I used to love going to the movies but the 20 min. previews alone are enough to keep me home.

Kid are kids... I blame the parents, and they have no business bringing the real little ones to a movie just so THEY can enjoy it.

When WS was 2 1/2 we took him with his cousins to see Elmo in Grouchland (I thought he was too young but hey, it's Elmo). The child was crying because of some preview. Then he calmed down and lost it again within 5 minutes of the movie ....

Elmo loses blanket, WS loses sanity (or something like that). We immediately removed him from the theater.

So RJ, myself and WS waited in the lobby for my brother and his kids. We took photo-booth pictures (which are still on my fridge, and WS is 8!), ate popcorn, sat on the arcade motorcycle seats pretending and laughing... just having fun. We do not go to the movies much even now.

Gwen said...

There is definitely room in modern society for manners, and children who are crying or who want to leave should be taken out of the movie immediately.

At the same time, children should be taken to the occasional movie so that they can learn how to behave there. But we, as parents, have to be prepared to ditch the flick if the child can't do it.

Sprout and I went to his first movie a few weeks ago (Madagascar), and he got bored halfway through. If I had insisted that we stay, there would have been some very loud protest. As it was, we negotiated in whispers for a few minutes and then we left. If more people treated their children with respect for the first few years of life, our society would be so different.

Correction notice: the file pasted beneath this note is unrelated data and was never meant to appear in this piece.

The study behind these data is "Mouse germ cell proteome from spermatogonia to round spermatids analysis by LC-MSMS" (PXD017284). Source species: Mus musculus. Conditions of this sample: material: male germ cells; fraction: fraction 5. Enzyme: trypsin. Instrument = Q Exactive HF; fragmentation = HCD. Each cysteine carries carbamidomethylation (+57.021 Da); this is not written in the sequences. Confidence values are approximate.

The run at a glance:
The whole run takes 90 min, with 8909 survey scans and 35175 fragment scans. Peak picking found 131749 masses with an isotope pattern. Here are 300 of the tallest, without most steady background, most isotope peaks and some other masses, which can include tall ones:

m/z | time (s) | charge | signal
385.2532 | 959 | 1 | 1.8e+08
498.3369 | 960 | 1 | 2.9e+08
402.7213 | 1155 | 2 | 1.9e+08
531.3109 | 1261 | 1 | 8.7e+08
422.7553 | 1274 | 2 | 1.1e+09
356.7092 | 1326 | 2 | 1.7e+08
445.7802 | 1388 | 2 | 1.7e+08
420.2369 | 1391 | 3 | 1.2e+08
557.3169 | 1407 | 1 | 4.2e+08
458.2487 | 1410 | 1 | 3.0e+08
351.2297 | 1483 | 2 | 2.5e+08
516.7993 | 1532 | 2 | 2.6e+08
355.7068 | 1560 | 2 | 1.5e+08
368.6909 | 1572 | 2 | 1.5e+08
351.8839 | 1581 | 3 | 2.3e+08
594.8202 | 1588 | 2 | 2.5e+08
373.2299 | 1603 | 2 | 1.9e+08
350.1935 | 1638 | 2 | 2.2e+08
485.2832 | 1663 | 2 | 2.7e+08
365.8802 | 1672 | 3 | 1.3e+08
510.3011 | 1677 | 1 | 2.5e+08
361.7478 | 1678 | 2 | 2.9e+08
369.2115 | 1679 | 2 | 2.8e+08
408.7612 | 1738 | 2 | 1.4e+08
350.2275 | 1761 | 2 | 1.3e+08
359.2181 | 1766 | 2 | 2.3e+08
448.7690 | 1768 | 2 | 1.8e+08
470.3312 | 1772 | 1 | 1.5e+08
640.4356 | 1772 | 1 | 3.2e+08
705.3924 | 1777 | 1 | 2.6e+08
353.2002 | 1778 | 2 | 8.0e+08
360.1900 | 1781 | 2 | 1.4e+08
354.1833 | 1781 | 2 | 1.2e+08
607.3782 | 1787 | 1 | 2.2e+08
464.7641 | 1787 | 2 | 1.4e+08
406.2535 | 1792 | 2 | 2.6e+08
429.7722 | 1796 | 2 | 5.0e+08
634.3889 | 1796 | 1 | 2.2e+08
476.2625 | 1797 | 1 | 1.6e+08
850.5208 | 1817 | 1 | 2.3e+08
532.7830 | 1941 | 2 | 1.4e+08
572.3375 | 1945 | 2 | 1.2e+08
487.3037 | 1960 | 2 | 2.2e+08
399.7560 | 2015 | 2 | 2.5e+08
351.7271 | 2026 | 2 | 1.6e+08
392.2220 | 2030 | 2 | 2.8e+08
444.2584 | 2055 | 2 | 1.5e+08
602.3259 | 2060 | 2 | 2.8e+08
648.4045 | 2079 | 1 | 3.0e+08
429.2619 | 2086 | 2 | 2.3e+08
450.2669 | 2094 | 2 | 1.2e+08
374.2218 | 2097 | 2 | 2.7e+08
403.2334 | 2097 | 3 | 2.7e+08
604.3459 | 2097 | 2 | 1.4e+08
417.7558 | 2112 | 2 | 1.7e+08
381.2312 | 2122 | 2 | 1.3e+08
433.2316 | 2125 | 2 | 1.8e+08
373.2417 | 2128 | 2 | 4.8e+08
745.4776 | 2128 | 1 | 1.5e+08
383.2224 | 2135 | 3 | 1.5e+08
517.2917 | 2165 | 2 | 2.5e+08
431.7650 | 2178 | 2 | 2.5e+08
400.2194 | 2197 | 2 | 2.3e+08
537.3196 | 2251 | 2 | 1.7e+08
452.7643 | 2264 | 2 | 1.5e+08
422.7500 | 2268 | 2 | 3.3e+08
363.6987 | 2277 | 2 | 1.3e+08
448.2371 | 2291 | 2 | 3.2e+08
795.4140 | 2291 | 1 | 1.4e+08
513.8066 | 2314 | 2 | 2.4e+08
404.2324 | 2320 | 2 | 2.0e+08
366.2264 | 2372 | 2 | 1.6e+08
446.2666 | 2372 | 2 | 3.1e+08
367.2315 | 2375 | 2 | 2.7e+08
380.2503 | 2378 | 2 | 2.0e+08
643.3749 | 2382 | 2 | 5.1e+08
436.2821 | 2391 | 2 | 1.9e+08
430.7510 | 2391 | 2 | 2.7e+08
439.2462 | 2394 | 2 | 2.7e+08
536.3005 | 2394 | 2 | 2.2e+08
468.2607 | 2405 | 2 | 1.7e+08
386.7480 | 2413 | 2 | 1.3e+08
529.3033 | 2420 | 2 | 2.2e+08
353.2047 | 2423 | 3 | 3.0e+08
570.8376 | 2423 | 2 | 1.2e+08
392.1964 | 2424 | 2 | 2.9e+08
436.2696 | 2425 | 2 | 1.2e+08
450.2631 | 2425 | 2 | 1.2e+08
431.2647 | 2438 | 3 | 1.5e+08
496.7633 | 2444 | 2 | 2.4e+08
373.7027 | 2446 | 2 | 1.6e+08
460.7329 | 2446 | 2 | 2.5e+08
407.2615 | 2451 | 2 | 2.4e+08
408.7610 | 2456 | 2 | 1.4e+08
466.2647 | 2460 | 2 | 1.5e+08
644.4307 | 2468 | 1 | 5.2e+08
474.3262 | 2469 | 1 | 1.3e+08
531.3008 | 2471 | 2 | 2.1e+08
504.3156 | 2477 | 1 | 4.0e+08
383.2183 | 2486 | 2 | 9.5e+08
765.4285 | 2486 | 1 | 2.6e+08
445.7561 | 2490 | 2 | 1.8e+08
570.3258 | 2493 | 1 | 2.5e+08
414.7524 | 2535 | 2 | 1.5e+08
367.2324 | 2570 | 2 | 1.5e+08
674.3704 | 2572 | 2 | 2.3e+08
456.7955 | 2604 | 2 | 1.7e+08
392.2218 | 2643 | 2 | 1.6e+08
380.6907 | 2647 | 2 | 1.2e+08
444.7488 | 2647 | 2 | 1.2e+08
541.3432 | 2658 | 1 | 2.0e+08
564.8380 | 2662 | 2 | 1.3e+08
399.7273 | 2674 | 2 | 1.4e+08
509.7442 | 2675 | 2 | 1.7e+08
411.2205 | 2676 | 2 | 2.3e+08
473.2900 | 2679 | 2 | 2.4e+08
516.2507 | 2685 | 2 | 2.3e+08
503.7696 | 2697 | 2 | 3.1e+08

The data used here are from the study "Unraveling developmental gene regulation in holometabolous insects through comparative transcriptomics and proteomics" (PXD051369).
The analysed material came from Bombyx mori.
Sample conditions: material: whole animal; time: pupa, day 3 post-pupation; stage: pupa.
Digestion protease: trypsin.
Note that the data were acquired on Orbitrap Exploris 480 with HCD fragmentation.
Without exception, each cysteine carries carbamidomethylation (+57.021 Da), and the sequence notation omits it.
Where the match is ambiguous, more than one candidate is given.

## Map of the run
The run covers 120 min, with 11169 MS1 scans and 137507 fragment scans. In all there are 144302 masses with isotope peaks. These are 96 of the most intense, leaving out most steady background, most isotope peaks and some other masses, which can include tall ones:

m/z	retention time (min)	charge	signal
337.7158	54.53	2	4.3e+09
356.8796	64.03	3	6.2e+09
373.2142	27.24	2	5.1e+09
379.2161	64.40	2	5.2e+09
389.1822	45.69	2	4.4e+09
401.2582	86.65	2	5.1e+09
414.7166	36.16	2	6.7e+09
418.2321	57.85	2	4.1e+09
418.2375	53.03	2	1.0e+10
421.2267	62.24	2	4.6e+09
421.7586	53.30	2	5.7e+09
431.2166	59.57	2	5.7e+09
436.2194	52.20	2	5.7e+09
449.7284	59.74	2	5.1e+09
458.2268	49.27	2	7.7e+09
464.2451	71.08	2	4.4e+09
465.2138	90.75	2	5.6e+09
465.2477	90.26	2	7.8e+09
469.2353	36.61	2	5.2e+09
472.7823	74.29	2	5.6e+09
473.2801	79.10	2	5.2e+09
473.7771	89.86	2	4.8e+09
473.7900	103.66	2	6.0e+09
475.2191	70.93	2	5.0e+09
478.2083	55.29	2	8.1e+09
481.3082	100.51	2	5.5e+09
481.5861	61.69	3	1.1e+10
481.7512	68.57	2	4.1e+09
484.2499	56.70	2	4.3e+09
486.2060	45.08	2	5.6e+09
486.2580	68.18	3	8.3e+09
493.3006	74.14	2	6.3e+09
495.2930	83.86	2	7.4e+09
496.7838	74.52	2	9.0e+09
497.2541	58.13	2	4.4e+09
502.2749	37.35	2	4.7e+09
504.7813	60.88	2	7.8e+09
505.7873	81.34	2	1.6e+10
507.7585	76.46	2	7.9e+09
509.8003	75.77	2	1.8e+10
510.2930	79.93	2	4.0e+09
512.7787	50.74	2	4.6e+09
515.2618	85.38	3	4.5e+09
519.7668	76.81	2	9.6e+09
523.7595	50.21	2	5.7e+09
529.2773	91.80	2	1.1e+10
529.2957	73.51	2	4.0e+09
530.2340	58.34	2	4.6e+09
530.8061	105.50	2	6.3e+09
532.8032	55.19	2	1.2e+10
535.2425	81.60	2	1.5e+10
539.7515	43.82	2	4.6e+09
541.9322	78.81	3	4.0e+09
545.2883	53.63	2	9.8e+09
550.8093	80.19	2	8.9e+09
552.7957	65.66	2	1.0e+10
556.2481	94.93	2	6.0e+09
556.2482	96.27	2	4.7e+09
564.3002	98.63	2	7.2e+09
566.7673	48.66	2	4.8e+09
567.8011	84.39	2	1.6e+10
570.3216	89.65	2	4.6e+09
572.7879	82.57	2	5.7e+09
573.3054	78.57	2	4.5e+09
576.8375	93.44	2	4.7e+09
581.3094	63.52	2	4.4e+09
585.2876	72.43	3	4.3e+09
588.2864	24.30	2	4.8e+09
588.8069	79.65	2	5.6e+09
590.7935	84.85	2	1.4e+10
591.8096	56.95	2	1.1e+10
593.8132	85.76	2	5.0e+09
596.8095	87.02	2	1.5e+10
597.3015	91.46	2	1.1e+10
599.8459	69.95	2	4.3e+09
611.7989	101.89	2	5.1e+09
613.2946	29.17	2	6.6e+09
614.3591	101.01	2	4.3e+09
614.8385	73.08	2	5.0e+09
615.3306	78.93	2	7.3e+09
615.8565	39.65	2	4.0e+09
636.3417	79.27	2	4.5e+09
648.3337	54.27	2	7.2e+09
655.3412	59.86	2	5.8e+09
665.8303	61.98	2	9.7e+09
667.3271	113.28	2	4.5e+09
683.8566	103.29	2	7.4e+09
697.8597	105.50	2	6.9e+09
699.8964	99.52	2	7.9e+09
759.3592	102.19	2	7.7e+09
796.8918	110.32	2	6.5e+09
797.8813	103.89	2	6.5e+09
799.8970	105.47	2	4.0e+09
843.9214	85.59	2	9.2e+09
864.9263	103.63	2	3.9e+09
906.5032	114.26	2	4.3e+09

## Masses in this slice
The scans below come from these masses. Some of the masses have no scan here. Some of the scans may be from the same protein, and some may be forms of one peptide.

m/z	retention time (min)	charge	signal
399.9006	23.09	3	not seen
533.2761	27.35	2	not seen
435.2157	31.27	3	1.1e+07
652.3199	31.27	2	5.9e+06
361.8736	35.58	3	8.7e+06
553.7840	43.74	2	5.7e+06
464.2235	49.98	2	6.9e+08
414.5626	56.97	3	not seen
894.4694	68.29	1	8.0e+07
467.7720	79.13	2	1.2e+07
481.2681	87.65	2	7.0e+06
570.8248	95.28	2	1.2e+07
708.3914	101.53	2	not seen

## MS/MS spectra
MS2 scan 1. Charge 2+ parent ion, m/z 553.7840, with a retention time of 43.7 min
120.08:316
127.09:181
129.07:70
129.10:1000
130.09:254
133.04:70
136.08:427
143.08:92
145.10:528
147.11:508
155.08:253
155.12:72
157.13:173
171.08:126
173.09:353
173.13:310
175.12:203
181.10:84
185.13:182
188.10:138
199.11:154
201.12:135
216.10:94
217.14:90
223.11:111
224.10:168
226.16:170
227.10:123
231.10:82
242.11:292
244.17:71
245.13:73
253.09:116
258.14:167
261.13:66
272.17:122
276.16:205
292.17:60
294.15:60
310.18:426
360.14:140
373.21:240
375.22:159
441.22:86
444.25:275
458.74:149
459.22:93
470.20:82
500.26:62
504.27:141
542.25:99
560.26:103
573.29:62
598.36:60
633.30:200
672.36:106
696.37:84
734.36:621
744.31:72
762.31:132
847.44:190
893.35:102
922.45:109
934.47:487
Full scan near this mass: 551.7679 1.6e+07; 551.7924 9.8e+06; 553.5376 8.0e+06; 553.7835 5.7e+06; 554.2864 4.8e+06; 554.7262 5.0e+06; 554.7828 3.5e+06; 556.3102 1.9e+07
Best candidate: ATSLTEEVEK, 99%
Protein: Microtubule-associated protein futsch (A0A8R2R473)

Veda said...

Dunno how "mannerly" this is, (or how much info you want!) but infants in theaters are really very little trouble if they're typically not troublesome. When they cry, the mother should nurse. It's dark enough for "privacy" and everyone can enjoy the show in peace. (yes, I know it works.) :)

Riri said...

Wow, you've got quite a few comments here... Sorry, but I'm in the office and I can't read them all.... bear with me if I sound like a broken vinyl.

We too took the kids to see Chicken Little and for the first time they sat down the entire movie and didn't ask to pee, for water or screamed out loud. I haven't heard a peep. But before, if it happened, my husband would sweep them out of the theatre until they calmed down. He'd be cranky that he is the one "sacrified", but
at least nobody gets disturbed.

They would get only one warning.